Is my credit rating affected by my partner?

Is my credit rating affected by my partner?

When you apply for credit, the lender will take a look at your credit report to see how likely you are to pay it back. The higher your credit score, the lower the risk, and the more chance you’ll be accepted. One aspect of your file that they can check that you might not be aware of is your partner’s finances.

The big question is, when can your partner’s credit rating affect you? We’ll take a look at everything you need to know and what to do if you split up.

Have you got joint credit?

You will only have joint credit with your partner if you’ve ever taken out a joint credit agreement together. If you have, then their information will appear on your credit report. This includes if you’ve ever had a loan or mortgage together, if you have a joint bank account, or if you’ve ever had a joint CCJ.

You won’t have a financial link just because you live with someone or you share bills together. Also, if you share a credit card by adding your partner as another cardholder to your existing card, this won’t financially link you either as you will still be responsible for paying the bill.

Having a financial link with your partner isn’t necessarily a bad thing. It just means that details of their credit history can appear on your report. If you and your partner both have good histories of borrowing, there’s nothing to worry about. In fact, if you’ve never borrowed and they’ve got a good financial history, this can help to improve your rating. However, if your partner has bad credit, they might find it harder to get any more credit. And if a lender sees the financial link between the two of you, they could turn you down for borrowing too.

Does changing my name affect my credit?

Changing your name, no matter what the circumstance is, should not affect your credit score. So, if you’re planning on marrying your partner and taking their name, and you’re concerned about their credit rating affecting yours, be rest assured that it won’t. Someone’s credit history can only affect another’s if they are financially linked, for example, with joint credit or a joint account.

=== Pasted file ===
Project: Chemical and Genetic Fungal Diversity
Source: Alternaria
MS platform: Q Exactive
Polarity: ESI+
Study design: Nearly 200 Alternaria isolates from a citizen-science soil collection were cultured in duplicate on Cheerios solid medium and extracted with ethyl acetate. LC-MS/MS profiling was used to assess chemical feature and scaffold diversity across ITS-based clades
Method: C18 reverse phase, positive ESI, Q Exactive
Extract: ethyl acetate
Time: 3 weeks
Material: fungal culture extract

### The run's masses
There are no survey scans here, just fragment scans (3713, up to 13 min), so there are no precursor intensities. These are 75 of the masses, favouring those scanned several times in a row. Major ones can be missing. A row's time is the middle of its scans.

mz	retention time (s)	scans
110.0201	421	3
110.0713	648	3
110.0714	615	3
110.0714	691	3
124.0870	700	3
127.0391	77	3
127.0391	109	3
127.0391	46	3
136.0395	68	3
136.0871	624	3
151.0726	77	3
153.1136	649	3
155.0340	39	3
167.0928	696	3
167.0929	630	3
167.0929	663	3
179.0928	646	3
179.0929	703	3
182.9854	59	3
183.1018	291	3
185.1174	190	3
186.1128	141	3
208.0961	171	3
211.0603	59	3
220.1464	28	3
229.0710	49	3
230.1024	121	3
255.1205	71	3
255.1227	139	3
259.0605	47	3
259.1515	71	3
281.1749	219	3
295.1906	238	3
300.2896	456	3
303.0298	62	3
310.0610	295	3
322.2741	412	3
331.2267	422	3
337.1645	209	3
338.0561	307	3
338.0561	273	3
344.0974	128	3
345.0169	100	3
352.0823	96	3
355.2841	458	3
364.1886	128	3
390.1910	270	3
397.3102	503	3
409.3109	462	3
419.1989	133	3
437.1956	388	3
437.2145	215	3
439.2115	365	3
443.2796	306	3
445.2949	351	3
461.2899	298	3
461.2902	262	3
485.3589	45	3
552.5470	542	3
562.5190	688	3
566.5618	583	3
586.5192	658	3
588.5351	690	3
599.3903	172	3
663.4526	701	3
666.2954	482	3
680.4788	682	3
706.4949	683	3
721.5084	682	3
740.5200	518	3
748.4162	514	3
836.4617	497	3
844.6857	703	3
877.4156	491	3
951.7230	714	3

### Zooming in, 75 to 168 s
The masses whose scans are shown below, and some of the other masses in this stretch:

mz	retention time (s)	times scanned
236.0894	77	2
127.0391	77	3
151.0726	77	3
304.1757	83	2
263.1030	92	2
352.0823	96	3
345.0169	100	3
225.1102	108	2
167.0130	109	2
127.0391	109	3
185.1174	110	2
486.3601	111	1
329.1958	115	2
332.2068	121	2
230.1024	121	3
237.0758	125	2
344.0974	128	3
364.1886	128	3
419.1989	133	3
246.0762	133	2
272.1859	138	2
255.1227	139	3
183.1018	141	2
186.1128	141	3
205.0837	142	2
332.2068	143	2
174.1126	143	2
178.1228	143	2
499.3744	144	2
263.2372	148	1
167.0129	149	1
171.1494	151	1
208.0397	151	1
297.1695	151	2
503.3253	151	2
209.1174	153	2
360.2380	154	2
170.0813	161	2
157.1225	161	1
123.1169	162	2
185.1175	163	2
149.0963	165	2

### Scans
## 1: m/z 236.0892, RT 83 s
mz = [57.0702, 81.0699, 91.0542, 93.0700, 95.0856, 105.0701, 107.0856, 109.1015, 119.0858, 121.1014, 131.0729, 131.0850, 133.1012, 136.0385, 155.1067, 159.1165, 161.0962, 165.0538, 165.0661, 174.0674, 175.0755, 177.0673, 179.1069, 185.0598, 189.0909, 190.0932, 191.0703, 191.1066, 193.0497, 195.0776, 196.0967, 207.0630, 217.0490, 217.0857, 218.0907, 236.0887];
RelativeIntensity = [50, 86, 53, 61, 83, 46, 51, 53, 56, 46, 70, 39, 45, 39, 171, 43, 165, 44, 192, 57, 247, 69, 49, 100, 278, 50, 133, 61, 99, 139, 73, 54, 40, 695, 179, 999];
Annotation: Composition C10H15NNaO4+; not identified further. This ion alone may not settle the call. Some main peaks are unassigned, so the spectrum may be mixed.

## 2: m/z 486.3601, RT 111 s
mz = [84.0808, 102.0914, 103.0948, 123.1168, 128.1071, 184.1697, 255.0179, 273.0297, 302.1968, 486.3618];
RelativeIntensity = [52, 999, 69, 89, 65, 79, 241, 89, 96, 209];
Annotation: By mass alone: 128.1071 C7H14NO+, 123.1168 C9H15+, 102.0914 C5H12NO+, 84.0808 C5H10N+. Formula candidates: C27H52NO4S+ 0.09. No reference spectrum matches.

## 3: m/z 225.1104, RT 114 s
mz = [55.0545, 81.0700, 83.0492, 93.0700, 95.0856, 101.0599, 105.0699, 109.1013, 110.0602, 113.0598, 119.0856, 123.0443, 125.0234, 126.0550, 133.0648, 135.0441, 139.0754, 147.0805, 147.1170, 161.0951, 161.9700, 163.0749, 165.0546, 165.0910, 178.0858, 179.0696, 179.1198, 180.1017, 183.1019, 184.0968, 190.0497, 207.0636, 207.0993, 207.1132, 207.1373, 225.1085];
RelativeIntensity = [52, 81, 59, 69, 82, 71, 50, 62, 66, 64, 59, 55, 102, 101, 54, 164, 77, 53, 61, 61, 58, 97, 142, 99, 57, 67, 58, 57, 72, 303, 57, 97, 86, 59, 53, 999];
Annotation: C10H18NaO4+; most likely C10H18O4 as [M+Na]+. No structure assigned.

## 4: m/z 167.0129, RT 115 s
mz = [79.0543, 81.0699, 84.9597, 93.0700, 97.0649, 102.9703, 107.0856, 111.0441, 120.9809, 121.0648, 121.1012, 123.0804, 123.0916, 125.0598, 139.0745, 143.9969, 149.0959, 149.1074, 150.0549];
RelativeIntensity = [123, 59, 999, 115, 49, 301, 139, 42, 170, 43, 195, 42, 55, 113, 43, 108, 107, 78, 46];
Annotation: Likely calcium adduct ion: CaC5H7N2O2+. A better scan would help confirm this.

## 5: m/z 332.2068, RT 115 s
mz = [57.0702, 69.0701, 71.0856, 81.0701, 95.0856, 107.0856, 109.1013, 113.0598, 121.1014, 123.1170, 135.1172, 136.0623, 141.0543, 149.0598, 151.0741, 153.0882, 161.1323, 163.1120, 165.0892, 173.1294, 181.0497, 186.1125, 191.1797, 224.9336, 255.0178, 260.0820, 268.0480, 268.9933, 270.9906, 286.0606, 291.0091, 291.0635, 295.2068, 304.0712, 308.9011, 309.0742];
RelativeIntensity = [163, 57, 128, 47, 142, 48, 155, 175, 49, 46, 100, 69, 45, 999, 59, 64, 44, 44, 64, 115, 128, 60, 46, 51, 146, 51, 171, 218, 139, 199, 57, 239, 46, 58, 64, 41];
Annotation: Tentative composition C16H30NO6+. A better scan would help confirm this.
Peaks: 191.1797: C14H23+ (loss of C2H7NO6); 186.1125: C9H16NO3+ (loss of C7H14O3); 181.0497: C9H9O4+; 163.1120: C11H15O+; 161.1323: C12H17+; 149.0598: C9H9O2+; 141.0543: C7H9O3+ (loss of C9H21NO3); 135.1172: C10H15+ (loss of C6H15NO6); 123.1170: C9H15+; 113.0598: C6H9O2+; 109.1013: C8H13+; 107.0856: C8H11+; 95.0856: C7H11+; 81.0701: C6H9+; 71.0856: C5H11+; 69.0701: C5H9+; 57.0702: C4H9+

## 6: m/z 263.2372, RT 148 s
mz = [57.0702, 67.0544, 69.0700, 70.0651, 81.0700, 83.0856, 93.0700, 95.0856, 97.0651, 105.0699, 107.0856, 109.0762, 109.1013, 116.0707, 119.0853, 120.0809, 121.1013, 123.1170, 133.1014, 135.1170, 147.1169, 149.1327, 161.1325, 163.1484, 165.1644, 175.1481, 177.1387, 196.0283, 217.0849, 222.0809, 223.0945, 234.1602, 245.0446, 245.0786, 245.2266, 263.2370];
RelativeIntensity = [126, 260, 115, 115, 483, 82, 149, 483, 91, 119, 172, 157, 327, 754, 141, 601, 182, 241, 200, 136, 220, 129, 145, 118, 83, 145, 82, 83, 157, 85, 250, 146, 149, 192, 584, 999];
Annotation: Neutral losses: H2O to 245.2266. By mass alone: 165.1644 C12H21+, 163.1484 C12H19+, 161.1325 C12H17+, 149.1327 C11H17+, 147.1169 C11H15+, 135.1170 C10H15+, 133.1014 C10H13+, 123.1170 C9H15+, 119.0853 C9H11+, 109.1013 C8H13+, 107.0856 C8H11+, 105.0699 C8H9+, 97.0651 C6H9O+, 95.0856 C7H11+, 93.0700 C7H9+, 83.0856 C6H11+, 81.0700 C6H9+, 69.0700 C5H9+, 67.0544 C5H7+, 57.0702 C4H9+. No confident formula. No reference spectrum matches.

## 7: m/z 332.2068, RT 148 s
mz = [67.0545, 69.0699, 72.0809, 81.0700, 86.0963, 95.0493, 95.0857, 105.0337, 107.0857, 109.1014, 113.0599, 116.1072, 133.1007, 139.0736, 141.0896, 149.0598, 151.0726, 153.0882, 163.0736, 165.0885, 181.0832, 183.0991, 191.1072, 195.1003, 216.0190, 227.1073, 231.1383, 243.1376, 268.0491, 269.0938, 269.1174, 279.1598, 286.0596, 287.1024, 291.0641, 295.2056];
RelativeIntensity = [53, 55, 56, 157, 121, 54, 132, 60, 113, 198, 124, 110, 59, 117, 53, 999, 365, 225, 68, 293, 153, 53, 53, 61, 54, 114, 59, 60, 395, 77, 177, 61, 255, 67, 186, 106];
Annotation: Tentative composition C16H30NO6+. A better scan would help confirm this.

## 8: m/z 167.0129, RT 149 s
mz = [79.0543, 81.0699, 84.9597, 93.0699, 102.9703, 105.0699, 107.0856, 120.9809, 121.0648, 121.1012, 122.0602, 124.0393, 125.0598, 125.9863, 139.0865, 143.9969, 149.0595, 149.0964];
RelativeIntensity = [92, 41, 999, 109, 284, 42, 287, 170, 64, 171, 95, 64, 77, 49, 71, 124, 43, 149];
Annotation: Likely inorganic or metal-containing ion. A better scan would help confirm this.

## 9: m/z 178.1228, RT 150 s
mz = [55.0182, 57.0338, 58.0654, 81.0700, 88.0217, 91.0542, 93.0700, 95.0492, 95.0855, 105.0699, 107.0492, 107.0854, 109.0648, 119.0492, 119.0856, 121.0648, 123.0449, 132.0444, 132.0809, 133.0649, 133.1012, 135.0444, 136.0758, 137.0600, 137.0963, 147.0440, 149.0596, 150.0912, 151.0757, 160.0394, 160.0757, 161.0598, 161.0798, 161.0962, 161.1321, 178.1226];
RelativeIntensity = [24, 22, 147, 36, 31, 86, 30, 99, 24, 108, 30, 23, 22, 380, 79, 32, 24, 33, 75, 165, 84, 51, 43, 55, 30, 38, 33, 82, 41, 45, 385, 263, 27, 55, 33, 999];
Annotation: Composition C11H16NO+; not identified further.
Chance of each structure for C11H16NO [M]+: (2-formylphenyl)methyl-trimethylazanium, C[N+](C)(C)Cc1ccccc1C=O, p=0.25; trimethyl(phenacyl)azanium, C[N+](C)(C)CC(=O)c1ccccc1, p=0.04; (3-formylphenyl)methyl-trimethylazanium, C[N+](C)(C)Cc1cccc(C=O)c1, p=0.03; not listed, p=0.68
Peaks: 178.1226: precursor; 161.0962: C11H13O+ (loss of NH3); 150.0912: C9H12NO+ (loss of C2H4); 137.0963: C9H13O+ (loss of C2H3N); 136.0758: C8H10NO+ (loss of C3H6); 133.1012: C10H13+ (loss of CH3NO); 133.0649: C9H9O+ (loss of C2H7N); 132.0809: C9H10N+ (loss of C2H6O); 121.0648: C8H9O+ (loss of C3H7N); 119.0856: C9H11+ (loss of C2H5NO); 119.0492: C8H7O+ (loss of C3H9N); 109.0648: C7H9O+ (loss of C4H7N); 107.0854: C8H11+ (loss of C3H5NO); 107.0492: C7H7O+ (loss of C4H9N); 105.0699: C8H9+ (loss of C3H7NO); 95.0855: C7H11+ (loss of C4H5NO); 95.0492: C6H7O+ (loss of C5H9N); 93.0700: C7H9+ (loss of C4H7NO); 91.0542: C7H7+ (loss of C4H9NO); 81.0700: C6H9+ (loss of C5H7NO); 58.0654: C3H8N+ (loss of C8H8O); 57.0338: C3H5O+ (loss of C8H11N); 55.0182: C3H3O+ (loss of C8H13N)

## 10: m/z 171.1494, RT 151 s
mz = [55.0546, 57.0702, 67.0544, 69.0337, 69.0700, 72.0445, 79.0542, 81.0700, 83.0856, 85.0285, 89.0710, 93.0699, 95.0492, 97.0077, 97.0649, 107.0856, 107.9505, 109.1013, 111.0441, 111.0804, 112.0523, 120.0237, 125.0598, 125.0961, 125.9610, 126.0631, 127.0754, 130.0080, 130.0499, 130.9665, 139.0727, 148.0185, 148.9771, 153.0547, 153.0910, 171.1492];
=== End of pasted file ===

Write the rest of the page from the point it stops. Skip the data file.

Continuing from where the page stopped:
Also, if you have poor credit and are hoping changing your name will give you a clear slate, it won’t. Your credit rating is only affected by your financial history and not your name.

What happens to debt when we get married?

If you or your partner has debt, you may be concerned whether this will affect the other when you get married. In short, it won’t. The debt is only the responsibility of the person whose name is attached to it. The only time their debt will affect you, or vice versa, is if you apply for joint credit or a joint account. Their bad credit due to their debt could have a negative impact on your own rating and lower your chances of borrowing. Additionally, if you apply for a mortgage together, your partner’s debt could prevent both of you from being accepted.

Should we get a joint account?

If you’re concerned about being financially linked to your partner, then you may be wondering whether you should open a joint bank account or not. A joint account is often beneficial if you have joint responsibilities, such as bills and rent. So, if you both have a good score, it is an advisable option to help manage your finances. However, if one of you has bad credit, then it may not be the right decision for you as this could prevent both of you from lending in the future. It’s important to look at the pros and cons of having a joint account before you open one.

How do we manage money together?

Managing money with your partner, especially when you have joint responsibilities, can be tricky to organise. The most important thing to do is be honest about your finances. Any hidden debts could end up affecting your partner without them knowing if you take out joint credit. Trust and honesty are important so that you can both make sensible and decisions when it comes to your finances.

Here are a few other tips on managing money jointly:

  • Open a joint account
  • Make responsibilities equal
  • Create a shared savings goal
  • Have a separate bank account for independent spending

What happens if we split up?

You’ll have a financial link to anyone you’ve ever taken out credit with – even if you’ve now split up. So, if your ex has bad credit and it’s stopping you from borrowing, you should get a ‘financial disassociation’.

This is where the credit reference agency will remove the financial details of your ex from your credit history. When you next apply for credit, lenders won’t see a link between the two of you anymore.

You can apply for a financial disassociation from the three credit reference agencies; Experian, Equifax, and TransUnion. The reference agencies will check to see why you want to disassociate yourself from the other person. But, as long as you don’t still have any credit agreements with them, they’ll remove their information from your credit report.